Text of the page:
Sunday, February 28, 2010

Aronberg v Gelber Redux

I recently noted the relative fundraising of Aronberg and Gelber - well, they apparently got into it at the Pinellas DEC's Kennedy-King Dinner.

Aronberg (in the barnburning speech of the evening) said that he had $100,000 more cash on hand than any other candidate for Attorney General and had likewise raised more money than any other candidate.

Gelber took a little umbrage at that and said that he was the best fundraiser.

As I mentioned last week, they are both right - Aronberg does have more cash on hand and did outraise Gelber in the last quarter, but Gelber has raised more overall.

Why does this matter? Because this is the marquee match up on the Democratic side of the aisle come August 24th. It doesn't have the vitriol or faint oedipal tinge of Crist v Rubio, but it is still a critical decision by the electorate.

Especially because the GOP side of the aisle is seen to be relatively weak. Pam Bondi could become a strong candidate, but she is late to the game and behind the eight ball in the money race. Jeff Kottkamp is generally considered to be a weak candidate and damaged goods for spending significant sums of taxpayer money to travel around the state (as Lieutenant Governor, he has zero responsibilities and authority, so excessive travel looks like politicking on the public dime - and it didn't even help him much - most Floridians still don't realize that Toni Jennings isn't still the Lieutenant Governor).

What I'm saying is, the winner of Aronberg v Gelber will be a strong favorite in November.

Friday, February 26, 2010

He Loves the GOP... He Loves the GOP Not... He Love the GOP... He loves the GOP Not...

Will he or won't he?

The DailyKos has been blogging about this for some time.

For myself... I just don't know. It's clear to me that Crist cannot win the Republican primary, but who knows what Crist and his team are seeing when they look at things.

Thursday, February 25, 2010

Lawyer to Lawyer Letter from Sandy D'Alemberte

Sandy D'Alemberte, a former president of the American Bar Association, is supporting Senator Dan Gelber in the Democratic primary for Attorney General (full disclosure - I am personally friendly with Senator Dave Aronberg, Gelber's opponent in the primary). She sent out an email to Florida lawyers, asking them to support Gelber. The letter touts (among other things) that "though I"m not a big believer in polls and fundraising, Dan has raised more than other candidate in the race, and has been ahead in each poll reported."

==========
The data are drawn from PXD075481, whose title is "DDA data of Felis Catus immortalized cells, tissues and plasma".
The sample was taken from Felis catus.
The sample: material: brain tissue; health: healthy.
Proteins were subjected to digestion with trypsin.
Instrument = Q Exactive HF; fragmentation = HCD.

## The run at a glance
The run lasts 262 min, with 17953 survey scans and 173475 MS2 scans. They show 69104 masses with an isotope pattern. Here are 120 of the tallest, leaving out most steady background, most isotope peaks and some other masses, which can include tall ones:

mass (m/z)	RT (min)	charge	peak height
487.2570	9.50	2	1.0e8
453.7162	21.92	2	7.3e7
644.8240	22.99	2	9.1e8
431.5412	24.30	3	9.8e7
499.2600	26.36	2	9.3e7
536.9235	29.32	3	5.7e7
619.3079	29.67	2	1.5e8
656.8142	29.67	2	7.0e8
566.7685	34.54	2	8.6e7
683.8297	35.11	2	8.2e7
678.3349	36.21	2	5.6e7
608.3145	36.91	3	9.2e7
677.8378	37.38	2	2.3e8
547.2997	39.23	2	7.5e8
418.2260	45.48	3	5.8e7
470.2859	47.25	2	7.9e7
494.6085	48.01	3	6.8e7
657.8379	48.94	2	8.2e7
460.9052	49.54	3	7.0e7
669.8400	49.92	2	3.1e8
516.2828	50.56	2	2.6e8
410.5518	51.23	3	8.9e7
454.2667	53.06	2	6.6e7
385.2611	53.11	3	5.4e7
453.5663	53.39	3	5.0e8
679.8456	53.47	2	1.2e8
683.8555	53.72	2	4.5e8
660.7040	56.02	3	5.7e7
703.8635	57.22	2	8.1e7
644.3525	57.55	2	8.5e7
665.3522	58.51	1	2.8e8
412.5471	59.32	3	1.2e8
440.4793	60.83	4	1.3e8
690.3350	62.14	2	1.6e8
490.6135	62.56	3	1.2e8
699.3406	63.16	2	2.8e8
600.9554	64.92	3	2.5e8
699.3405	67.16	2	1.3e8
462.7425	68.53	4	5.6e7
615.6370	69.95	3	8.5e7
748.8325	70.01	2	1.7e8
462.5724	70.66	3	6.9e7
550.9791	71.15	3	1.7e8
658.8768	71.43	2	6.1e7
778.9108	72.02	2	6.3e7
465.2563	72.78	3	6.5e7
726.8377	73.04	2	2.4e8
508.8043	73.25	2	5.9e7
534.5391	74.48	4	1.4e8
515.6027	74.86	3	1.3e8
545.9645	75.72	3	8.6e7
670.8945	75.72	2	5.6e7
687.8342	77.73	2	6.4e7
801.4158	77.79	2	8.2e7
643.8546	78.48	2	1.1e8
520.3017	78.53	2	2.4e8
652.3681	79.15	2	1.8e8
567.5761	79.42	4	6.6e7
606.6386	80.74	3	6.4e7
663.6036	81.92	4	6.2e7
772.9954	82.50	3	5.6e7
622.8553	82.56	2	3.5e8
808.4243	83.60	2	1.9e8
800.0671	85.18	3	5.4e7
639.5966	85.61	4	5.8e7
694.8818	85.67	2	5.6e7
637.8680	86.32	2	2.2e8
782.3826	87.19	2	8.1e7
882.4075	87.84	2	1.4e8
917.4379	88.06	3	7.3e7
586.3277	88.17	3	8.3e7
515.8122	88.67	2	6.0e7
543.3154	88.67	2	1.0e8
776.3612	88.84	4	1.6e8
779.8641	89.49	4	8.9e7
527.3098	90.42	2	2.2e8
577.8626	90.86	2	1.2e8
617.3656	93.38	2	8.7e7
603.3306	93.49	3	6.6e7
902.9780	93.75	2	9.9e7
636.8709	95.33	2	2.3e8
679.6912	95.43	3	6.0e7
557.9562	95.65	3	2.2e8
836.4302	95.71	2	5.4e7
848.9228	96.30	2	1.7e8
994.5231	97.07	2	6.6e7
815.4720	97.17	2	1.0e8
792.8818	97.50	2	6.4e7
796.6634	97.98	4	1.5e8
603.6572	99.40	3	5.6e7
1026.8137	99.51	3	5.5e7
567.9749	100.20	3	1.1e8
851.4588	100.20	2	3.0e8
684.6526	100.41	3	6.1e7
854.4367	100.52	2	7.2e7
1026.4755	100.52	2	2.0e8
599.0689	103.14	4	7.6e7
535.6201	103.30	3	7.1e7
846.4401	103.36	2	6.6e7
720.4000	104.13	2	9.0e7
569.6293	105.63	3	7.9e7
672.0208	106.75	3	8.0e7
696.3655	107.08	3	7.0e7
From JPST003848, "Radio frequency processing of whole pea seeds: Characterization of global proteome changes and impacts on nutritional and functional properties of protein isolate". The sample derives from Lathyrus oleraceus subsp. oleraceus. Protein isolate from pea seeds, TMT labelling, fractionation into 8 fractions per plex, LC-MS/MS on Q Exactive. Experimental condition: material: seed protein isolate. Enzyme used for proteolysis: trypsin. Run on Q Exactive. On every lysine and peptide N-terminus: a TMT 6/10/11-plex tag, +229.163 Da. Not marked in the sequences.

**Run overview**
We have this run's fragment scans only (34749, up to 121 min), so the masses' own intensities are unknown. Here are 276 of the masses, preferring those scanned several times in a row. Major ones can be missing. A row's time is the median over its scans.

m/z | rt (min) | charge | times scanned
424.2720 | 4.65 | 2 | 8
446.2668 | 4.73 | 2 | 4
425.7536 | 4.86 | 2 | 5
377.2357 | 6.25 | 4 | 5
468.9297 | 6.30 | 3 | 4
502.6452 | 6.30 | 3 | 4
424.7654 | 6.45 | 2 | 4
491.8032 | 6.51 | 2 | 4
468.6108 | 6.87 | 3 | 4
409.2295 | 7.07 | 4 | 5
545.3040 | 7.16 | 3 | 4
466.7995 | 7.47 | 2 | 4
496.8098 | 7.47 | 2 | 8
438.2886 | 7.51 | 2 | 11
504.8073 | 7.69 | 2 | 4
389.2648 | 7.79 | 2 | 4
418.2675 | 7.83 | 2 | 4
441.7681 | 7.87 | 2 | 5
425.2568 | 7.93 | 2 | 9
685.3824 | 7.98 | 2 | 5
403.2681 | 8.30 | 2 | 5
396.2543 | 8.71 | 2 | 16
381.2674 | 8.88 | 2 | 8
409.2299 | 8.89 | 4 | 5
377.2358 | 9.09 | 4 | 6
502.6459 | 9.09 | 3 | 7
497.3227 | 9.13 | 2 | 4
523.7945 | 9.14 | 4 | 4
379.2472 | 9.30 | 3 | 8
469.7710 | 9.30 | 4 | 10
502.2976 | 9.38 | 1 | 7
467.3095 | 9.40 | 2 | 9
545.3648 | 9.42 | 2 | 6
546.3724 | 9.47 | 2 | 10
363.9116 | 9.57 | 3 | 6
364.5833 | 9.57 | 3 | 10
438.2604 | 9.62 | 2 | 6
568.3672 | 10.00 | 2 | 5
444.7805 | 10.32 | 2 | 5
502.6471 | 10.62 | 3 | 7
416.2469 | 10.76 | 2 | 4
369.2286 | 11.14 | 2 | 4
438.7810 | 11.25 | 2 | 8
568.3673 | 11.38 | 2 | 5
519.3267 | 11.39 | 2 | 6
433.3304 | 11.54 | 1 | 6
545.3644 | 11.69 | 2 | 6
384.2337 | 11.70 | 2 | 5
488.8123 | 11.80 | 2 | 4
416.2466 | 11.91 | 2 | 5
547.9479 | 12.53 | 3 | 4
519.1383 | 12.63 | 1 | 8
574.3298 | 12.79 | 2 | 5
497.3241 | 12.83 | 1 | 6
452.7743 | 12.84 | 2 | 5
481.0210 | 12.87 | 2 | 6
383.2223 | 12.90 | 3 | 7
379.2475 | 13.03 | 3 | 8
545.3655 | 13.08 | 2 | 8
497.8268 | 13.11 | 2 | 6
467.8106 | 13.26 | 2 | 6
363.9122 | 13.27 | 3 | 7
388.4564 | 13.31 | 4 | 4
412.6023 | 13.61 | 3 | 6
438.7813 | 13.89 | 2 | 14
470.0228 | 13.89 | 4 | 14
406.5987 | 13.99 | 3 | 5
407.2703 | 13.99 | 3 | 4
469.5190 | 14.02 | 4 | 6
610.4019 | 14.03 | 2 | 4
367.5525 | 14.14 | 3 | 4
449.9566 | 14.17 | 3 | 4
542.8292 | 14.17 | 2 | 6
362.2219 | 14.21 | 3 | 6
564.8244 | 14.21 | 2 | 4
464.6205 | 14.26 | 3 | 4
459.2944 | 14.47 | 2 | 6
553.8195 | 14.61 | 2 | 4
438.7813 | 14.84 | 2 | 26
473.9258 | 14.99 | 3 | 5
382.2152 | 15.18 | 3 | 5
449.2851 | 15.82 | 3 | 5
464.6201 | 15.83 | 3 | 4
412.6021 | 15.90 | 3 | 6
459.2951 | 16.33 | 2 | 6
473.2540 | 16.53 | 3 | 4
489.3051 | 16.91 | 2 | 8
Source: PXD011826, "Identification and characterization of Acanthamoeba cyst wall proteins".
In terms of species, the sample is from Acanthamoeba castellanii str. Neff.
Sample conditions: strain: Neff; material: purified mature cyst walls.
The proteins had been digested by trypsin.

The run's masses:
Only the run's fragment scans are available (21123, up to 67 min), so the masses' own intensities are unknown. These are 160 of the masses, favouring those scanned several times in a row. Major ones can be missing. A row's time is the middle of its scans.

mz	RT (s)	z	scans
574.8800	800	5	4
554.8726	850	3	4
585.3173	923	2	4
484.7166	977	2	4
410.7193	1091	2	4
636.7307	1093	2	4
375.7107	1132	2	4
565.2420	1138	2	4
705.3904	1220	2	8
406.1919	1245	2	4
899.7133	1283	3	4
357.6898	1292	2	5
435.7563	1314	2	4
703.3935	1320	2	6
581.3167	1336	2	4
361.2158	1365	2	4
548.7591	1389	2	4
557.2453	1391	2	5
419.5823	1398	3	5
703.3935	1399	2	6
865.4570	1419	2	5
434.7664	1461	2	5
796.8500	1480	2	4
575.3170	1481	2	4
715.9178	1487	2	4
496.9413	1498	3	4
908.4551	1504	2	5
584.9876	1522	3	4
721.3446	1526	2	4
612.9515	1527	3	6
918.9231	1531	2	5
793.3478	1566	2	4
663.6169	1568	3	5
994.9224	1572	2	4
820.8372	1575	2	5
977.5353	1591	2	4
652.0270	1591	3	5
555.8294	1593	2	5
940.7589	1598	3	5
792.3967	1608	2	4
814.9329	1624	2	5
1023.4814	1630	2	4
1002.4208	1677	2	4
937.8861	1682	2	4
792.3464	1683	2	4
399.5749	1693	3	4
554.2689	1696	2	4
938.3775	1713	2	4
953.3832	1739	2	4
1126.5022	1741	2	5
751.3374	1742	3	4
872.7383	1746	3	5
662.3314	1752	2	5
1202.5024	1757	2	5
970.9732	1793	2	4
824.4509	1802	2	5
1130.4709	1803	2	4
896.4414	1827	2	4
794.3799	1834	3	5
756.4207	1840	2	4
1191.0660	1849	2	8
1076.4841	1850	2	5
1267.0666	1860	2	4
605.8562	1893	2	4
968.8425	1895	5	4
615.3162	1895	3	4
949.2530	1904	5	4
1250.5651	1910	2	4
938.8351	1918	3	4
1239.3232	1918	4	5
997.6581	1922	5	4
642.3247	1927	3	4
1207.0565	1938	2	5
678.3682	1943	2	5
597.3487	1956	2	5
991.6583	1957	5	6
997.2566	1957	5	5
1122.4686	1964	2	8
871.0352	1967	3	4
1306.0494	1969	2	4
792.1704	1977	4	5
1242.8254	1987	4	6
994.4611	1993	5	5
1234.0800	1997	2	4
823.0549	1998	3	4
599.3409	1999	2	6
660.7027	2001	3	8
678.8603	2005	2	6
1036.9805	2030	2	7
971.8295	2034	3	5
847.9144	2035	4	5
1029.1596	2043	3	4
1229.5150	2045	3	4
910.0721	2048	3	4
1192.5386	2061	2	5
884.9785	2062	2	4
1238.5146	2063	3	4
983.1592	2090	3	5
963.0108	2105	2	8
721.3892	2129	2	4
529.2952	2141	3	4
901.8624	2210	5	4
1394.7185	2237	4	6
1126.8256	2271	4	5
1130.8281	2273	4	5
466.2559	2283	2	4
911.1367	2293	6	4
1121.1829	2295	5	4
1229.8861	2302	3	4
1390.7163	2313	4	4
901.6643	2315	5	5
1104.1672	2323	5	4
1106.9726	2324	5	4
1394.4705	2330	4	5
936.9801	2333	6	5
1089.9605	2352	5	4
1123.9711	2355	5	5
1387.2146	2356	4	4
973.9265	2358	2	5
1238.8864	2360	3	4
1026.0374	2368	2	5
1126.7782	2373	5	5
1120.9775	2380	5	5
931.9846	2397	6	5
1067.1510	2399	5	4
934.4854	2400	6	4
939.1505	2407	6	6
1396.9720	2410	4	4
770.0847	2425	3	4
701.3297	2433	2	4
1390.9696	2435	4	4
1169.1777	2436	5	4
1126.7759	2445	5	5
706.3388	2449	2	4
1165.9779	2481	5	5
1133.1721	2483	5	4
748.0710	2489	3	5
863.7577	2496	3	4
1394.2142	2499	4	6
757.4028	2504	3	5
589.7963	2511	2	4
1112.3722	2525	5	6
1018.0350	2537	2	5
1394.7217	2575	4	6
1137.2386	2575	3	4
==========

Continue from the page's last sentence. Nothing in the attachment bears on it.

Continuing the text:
I suspect that those polls actually have "undecided" winning and both Aronberg and Gelber running fairly close. I know that Gelber was only marginally ahead in the money race in the last filing - $669,906.50 to $655,750.10 - and that Aronberg actually outraised by my $50k in the last quarter and has a $100,000 cash on hand advantage over Gelber.

But, lest I come across as a shill for Aronberg, let me say that having D'Alemberte actively fundraise for him is a good get by Gelber. I'm not sure what the email universe looked like (I got it from a Republican attorney who has been a family friend for almost 25 years), but this could go a long way towards to giving Gelber a real advantage.

P.S. - Check the new website of the Hillsborough County Budget to follow the budget process.

Wednesday, February 24, 2010

The Voters Are Just Not That Into You Anymore

It appears that Crist is taking my advice and will be dropping a chunk of change on some comparison ads against Rubio. I'm sure we've all seen the latest Rasmussen poll that has Crist down 18 points to Rubio and sitting at under 36%, so I don't need to tell you about it.

Well, I kind of think this means game over in the Republican primary for Crist.

That's right - I don't see a way back for Crist. Rubio will continue to see his fundraising improve and the best Crist can hope for is a slow stagnation in his finances (we already saw signs of this in their last FEC reports), so Crist will have no chance to overwhelm Rubio with paid media in the summer. Yes, I think Crist is back on his game, but it's too late.

The comparison I would make is to Jon Corzine in New Jersey. Corzine lost not because voters didn't like him or objected to his position or action on a particular issue. No - voters had just reached a point in their lives where they were "over" that particular politician. There was really nothing Corzine could do to make them want to vote for him. It's the same with Crist in the GOP primary. If you look at the numbers, no one dislikes Crist. No one thinks he will do a bad job. They are just "over" him. And I don't think there is anything left he can do to make them fall in love with him again.

P.S. - The RGA is so worried about McCollum's lackluster campaign skills that they are dropping a six figure, broadcast in Florida now. This speaks volumes about their lack of confidence in him.

Monday, February 22, 2010

53 Fixes for House District 53

Got an idea for fixing Florida? Send it to Rep. Rick Kriseman here!

Sunday, February 21, 2010

I Love Wonkette

Have I recommended Wonkette lately? If you follow politics, this blog is the equivalent to Perez Hilton or Gawker (it is actually in the Gawker family of websites).

Anyway, they provided what is probably the most trenchant remarks about the straw poll at CPAC (and if you don't know what CPAC is or its importance in the political universe and if you have any pretensions to being a political junkie you need to leave my blog and educate yourself, because it is a major event).

Romney finished with 22%, proving once again that he can’t even get a fourth of the room to like him, even when that room is exclusively filled with Republicans.

Saturday, February 20, 2010

Steve Schale on Redistricting

Steve Schale is definitely my new favorite Florida political blogger/analyst and he's talking about one of my favorite topics - the coming redistricting and the host of factors that will play into it - demographic changes, the possible end of blatantly partisan redistricting if Fair Districts passes, a possible change in partisan control of the governor's mansion, and rising voter unrest that could see a surprising number of seats change parties.